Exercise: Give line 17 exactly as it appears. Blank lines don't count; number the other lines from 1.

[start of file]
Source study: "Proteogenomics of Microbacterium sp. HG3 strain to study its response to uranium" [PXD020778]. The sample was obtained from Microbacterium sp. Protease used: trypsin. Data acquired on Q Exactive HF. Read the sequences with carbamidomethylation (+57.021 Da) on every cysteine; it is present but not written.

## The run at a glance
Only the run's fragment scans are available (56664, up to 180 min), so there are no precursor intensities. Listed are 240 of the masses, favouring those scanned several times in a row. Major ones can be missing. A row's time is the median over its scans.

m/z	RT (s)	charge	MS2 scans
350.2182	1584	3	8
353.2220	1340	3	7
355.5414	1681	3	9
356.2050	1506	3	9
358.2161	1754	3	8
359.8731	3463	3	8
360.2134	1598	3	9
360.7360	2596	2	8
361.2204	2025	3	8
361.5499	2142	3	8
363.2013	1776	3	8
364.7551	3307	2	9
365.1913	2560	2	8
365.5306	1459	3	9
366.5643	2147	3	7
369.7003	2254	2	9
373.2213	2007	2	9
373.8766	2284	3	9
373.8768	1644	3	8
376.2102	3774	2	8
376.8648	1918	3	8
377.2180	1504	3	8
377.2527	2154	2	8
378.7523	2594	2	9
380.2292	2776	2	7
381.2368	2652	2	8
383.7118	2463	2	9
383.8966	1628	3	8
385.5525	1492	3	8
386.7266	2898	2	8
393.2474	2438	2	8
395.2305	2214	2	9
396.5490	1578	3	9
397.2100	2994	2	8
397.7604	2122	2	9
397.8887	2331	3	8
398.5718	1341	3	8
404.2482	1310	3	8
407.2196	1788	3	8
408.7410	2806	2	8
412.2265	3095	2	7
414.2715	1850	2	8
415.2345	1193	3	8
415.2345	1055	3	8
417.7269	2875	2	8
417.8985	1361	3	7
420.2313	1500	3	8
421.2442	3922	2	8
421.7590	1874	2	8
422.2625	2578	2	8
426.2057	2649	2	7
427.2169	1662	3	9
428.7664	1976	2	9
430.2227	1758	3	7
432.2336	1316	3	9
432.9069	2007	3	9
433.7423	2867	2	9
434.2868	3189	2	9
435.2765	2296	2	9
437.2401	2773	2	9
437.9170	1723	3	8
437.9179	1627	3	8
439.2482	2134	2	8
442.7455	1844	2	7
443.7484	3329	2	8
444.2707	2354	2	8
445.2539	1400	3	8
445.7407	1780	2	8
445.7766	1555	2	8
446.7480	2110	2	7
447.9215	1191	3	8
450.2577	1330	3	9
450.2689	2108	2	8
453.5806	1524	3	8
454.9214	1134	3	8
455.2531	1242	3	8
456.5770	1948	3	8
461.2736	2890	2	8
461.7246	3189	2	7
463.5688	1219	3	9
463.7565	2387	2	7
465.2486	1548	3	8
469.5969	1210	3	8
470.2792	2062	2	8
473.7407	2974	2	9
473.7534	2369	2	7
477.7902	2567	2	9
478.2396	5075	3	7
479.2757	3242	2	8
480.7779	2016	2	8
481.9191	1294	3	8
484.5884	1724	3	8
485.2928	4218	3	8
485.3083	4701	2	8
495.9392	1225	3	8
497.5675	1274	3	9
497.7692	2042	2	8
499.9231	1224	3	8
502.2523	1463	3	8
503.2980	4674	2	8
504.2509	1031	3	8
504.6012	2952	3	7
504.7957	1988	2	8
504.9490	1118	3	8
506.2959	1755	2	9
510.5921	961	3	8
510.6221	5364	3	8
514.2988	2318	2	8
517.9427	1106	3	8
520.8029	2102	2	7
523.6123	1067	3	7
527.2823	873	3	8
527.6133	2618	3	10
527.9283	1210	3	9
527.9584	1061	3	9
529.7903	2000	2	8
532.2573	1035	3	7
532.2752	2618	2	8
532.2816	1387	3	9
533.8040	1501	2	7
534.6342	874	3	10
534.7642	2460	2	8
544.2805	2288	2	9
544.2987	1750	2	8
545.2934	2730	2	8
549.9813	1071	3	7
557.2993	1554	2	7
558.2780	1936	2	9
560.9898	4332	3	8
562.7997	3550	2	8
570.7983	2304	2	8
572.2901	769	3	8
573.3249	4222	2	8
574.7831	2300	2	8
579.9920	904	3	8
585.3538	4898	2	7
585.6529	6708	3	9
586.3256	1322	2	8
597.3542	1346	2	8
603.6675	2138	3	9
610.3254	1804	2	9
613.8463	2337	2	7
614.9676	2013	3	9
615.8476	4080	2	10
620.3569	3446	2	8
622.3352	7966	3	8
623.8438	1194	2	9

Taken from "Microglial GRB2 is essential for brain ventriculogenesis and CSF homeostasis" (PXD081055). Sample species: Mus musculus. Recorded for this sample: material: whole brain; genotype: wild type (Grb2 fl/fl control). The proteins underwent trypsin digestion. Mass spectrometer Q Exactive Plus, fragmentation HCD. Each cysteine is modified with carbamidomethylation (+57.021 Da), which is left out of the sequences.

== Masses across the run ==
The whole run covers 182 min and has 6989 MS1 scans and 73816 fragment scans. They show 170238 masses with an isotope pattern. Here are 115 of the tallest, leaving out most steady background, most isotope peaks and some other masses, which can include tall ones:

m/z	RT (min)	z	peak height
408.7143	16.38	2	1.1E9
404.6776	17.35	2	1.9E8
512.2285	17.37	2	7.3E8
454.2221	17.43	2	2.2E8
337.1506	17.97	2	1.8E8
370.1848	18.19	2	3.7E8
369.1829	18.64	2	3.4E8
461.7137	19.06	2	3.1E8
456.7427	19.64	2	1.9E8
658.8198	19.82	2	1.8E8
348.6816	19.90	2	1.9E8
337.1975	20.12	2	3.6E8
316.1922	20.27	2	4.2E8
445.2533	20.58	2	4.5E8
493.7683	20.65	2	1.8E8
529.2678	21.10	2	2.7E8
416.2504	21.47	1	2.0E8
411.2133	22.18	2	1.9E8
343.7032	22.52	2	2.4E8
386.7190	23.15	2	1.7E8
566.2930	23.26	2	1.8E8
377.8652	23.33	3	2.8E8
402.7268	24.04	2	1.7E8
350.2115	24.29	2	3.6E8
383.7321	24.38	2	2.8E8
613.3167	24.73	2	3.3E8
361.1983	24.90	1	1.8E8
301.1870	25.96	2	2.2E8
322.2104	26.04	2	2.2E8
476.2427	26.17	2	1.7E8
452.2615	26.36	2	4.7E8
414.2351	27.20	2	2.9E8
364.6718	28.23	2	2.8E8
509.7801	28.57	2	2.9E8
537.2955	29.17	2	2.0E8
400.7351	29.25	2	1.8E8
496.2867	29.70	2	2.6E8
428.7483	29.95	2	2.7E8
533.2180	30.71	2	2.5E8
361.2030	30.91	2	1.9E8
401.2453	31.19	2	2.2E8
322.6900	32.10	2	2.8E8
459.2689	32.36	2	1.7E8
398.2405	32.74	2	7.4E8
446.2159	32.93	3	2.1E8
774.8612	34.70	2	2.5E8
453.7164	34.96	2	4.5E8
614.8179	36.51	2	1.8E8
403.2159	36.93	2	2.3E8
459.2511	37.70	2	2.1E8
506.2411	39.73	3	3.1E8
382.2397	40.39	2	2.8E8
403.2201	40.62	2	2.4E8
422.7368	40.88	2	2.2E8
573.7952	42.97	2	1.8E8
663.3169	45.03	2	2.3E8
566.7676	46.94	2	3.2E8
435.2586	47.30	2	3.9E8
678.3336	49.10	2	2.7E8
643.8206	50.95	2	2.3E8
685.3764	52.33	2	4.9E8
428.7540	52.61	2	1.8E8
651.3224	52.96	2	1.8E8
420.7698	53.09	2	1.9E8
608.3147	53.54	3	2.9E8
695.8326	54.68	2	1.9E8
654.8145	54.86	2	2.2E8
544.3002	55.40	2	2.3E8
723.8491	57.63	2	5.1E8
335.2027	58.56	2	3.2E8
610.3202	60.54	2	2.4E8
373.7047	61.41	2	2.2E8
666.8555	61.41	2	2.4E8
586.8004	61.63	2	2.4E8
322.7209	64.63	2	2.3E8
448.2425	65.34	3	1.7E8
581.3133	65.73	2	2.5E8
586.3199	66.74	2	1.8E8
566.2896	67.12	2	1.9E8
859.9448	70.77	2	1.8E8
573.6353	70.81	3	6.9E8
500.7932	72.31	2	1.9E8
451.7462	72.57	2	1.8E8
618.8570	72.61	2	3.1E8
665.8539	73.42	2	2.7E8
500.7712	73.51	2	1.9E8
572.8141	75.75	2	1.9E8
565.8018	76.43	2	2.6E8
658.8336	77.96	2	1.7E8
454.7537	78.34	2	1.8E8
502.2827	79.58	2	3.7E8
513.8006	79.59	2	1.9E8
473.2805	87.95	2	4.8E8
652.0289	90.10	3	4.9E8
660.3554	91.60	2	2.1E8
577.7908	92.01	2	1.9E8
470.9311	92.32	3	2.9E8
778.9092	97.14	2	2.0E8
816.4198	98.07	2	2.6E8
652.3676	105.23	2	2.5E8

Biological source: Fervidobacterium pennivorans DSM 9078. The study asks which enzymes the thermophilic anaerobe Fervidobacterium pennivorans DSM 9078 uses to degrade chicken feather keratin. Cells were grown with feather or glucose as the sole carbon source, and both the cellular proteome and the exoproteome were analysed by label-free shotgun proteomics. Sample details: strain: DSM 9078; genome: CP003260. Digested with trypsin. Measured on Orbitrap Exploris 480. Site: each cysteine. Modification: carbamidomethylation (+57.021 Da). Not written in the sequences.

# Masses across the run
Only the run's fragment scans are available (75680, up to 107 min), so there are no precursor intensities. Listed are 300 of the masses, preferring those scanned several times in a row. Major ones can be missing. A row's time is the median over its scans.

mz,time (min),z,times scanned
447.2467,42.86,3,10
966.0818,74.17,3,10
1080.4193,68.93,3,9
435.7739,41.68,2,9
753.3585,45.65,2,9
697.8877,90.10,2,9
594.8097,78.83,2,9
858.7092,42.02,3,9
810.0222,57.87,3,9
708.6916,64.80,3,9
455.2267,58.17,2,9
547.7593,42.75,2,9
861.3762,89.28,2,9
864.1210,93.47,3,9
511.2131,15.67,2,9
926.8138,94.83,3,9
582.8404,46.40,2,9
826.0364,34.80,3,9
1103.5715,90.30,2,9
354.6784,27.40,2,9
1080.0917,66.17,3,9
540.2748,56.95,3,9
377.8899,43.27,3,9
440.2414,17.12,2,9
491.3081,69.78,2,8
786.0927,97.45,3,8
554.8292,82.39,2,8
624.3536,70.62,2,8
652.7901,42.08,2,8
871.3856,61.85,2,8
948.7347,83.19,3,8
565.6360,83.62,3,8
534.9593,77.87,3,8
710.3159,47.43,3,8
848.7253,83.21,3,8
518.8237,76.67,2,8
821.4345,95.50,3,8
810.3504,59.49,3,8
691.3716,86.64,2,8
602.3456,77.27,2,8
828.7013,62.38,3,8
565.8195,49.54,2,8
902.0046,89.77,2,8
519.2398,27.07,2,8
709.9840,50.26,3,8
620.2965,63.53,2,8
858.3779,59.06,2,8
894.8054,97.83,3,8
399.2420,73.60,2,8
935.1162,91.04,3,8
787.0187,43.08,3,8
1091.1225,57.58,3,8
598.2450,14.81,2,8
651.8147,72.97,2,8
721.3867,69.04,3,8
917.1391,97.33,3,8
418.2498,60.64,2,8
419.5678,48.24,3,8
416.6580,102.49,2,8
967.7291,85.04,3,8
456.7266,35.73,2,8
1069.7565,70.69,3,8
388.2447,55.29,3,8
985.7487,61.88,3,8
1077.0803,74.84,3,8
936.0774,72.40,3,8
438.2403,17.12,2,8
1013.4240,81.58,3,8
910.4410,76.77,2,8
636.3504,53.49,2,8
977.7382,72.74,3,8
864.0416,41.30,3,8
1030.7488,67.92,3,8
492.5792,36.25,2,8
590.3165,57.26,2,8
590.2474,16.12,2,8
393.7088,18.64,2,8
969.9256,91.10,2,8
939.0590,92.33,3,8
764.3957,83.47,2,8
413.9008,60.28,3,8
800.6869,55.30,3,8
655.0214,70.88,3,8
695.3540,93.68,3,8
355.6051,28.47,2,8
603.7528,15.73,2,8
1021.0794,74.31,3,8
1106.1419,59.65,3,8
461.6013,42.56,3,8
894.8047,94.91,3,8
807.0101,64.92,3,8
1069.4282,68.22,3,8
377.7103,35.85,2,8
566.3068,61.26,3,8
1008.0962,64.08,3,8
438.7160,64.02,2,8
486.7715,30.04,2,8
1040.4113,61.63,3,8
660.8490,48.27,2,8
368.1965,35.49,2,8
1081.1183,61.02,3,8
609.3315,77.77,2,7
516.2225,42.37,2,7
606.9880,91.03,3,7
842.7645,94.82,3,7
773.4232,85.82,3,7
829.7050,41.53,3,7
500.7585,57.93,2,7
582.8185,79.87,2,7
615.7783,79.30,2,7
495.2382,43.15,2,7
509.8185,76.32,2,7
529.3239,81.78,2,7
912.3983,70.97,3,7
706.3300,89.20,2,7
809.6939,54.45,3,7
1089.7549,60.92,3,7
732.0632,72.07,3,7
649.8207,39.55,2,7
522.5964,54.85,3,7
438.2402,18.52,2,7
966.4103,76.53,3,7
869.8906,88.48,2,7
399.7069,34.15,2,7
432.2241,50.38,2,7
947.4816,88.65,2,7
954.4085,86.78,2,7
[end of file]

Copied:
365.1913	2560	2	8